Elderly Alzheimer’s patients are more vulnerable to COVID-19 infection

Korea Brain Research Institute (KBRI headed by Suh Pann-ghill) announced the discovery of the elevation of Ace2 as a SARS-CoV-2 entry receptor gene expression in elderly patients with Alzheimer’s by Dr. Joo Jae-yeol and Dr. Lim Key-hwan. The research results were published in the online version of the Journal of Infection.

The novel coronavirus (SARS-CoV-2), which has strained the world with the unprecedented scale of its spread, is reportedly hitting the elderly in their 70s and older as the group most at risk. Especially, recent reports show that older people who have chronic comorbidities such as chronic obstructive pulmonary disease have a high mortality rate.

As such, KBRI’s research team investigated the risk of SARS-CoV-2 infection in patients with Alzheimer’s dementia through a micro array data-set and total RNA sequencing (RNA-seq) through the perspective of brain disease.

The research team analyzed ACE2 gene expression through big data sets containing the brain tissue and blood genomic information of elderly patients with Alzheimer’s disease, and genome-wide association study and transcriptome analysis (RNA-seq). The research team discovered that the expression of the ACE2 gene, which is a SARS-CoV-2 binding protein for cell entry, is elevated in the elderly with Alzheimer’s disease groups compared to the elderly not suffering from the disease, while also confirming the same change in the brain tissue of the Alzheimer’s disease model mice.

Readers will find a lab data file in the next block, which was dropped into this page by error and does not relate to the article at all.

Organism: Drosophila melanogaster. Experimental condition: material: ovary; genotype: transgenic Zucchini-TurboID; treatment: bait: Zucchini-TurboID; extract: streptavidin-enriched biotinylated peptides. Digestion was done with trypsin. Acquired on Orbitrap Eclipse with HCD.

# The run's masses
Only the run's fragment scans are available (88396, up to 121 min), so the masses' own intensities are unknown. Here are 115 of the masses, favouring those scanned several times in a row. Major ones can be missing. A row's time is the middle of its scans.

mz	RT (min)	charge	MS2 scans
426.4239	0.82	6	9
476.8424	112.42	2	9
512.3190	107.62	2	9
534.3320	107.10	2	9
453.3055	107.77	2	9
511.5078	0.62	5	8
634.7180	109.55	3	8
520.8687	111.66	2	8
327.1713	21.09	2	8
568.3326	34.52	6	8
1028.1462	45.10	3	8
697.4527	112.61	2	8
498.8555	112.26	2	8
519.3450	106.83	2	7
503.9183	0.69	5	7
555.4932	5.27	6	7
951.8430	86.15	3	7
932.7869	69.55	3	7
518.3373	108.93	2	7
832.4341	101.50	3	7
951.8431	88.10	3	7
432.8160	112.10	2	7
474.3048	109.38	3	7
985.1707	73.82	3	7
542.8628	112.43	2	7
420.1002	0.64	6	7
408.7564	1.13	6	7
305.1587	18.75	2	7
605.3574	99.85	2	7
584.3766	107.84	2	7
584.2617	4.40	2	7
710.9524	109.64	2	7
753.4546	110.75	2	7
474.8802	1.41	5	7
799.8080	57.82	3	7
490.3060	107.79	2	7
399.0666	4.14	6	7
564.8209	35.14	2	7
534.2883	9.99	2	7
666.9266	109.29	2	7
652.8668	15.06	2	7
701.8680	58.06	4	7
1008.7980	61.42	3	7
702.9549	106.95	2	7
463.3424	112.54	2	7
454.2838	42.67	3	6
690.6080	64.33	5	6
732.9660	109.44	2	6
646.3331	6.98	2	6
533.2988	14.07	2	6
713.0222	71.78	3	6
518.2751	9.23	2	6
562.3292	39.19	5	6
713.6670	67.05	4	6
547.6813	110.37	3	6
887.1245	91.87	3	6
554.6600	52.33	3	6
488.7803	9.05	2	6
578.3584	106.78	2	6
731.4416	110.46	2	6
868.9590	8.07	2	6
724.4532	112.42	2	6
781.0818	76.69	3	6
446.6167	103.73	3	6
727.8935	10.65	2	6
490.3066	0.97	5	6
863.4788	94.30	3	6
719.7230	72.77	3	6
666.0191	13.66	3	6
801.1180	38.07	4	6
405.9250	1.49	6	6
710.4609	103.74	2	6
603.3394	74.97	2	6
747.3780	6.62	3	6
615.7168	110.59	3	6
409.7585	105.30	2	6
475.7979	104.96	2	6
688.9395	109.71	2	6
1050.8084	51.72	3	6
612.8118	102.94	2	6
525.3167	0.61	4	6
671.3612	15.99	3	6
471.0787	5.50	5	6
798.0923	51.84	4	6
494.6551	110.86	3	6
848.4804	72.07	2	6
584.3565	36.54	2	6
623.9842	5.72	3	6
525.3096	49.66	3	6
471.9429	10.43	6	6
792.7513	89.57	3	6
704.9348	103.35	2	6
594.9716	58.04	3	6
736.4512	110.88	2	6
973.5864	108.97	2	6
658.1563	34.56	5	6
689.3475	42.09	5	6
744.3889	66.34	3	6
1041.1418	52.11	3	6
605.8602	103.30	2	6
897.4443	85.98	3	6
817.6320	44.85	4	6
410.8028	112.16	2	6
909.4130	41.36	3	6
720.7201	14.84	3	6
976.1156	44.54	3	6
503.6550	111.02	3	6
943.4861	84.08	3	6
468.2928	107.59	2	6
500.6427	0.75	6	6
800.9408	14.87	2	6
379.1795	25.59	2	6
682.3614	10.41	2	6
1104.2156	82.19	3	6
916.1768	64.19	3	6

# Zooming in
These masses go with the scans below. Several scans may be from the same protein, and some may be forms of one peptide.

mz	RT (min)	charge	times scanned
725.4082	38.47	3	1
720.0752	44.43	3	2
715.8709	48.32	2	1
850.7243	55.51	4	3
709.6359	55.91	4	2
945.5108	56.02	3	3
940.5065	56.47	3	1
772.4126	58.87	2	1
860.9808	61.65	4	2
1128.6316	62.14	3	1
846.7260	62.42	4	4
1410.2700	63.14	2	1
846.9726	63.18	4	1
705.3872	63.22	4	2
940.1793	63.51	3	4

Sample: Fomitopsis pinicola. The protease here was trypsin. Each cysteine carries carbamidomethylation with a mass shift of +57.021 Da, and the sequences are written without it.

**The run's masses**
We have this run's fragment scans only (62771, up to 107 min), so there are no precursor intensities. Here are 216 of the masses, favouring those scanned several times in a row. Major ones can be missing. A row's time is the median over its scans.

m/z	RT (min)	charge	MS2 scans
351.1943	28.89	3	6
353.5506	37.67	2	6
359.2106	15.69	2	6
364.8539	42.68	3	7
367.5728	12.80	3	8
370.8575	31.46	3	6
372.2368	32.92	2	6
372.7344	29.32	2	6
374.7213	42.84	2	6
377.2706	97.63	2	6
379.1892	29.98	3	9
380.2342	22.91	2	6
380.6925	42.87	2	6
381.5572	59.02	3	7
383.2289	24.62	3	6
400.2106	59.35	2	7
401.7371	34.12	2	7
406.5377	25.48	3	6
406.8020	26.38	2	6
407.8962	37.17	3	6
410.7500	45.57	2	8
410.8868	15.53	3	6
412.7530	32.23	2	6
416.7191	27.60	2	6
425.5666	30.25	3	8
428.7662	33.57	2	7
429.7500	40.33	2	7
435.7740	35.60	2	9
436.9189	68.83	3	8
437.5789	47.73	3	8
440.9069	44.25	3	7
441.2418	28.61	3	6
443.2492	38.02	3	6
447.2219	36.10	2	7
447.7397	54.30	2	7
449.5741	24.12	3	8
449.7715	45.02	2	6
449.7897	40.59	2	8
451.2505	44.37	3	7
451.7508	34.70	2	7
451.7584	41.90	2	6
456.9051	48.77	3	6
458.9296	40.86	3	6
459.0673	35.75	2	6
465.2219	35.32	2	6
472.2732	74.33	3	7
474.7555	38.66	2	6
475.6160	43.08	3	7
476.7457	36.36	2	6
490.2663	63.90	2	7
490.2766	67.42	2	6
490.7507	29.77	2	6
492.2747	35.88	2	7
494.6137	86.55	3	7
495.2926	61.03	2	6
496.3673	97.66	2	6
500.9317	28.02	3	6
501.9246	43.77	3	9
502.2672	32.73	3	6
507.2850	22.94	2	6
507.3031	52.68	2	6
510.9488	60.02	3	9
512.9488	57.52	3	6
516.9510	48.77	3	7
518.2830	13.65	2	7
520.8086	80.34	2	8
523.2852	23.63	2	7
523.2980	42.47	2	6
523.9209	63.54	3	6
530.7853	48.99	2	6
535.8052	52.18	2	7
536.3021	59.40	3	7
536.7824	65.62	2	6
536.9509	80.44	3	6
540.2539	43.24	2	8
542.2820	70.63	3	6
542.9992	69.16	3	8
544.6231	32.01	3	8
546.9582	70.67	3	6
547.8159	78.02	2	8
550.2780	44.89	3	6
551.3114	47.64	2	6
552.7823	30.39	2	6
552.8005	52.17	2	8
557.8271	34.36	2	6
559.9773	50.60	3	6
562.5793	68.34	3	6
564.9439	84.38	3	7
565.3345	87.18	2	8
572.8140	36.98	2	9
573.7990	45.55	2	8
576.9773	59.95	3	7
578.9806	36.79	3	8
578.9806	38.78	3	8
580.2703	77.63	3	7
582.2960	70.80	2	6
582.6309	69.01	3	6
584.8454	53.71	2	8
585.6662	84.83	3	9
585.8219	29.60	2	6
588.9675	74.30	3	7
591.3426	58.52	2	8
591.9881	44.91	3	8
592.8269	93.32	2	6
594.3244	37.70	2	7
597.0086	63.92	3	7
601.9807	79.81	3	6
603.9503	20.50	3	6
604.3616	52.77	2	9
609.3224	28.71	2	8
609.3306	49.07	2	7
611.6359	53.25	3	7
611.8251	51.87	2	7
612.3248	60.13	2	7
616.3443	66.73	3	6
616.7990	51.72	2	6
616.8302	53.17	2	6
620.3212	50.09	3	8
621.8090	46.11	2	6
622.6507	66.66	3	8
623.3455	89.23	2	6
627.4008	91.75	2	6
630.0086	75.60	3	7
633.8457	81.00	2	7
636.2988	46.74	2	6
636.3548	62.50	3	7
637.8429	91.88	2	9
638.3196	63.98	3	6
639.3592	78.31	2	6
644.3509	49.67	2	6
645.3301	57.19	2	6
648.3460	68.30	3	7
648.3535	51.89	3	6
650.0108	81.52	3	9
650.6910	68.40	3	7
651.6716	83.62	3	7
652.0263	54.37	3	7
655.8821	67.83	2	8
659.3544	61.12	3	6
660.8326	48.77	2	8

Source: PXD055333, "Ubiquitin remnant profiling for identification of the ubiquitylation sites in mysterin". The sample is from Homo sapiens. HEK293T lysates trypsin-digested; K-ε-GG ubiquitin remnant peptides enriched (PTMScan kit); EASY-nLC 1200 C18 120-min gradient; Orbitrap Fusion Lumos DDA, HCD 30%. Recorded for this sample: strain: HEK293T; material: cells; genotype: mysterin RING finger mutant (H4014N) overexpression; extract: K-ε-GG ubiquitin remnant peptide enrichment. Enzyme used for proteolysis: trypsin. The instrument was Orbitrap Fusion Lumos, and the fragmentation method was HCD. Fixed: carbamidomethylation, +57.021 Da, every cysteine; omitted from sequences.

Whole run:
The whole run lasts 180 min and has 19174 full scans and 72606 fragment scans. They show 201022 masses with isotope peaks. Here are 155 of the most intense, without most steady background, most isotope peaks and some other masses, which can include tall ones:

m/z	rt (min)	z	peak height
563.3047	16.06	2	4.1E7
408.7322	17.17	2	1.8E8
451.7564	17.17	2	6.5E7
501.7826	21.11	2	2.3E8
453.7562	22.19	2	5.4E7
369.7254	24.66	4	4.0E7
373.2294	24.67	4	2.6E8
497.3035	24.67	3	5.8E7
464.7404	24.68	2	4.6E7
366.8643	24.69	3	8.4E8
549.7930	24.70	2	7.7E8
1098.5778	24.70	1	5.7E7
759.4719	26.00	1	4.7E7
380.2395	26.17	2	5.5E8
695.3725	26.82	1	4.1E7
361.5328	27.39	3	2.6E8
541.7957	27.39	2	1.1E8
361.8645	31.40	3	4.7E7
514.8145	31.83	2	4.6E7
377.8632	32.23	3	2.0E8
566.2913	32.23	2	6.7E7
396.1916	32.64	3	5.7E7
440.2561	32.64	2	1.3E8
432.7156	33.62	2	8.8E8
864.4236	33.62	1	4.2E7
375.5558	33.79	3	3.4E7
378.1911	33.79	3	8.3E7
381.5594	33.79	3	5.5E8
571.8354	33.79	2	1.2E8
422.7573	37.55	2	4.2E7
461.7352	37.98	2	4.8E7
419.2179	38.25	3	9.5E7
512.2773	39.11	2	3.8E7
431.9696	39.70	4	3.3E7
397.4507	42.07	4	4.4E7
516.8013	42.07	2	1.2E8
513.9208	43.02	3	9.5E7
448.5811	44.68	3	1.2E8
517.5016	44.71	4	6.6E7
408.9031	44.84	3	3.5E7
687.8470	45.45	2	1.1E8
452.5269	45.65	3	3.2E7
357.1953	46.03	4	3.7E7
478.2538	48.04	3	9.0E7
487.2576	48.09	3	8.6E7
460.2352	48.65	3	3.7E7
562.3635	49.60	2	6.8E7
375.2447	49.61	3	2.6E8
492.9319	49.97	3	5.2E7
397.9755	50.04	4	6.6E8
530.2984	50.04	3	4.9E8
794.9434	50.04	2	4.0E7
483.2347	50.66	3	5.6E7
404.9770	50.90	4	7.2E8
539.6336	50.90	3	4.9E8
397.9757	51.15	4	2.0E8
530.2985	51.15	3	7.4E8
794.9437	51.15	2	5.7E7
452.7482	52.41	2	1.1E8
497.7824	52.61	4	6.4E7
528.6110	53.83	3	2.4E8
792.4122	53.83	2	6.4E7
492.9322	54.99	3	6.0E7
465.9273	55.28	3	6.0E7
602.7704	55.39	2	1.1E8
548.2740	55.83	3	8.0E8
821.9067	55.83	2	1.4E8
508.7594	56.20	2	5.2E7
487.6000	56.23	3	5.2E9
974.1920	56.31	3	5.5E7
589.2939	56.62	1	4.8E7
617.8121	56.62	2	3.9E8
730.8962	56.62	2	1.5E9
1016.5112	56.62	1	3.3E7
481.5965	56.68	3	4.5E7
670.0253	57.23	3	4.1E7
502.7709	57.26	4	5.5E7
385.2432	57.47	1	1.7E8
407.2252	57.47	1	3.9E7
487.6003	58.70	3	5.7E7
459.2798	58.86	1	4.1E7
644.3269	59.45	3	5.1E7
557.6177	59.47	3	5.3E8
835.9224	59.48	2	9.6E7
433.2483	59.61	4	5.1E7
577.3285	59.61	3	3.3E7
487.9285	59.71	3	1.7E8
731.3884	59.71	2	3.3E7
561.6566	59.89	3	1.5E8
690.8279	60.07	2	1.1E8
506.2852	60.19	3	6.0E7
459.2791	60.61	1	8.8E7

Based on the genome analysis of Alzheimer’s disease patient groups with early-stage, mild, and severe Alzheimer’s, it was established that ACE2 gene expression was gradually elevated along with the development of Alzheimer’s disease. That means, as ACE2 helps SARS-CoV-2 penetrate the human cell, its greater elevation can lead to greater infection risk.

This study is significant in that it newly highlighted the interrelation between Alzheimer’s disease and SARS-CoV-2 and proved the higher vulnerability of elderly Alzheimer’s patients than the elderly without Alzheimer’s. The results of this study are expected to be utilized as a new diagnosis method for the elderly with underlying degenerative brain diseases.

Dr. Joo Jae-yeol, who led this study, said, “We are happy to be able to provide new information on the prevention of the transmission of the novel coronavirus as the national government-run research institute specializing in brain research. We advise that elderly patients with Alzheimer’s take extra care for infection prevention and control of the novel coronavirus and that our society pay special attention to such patients.”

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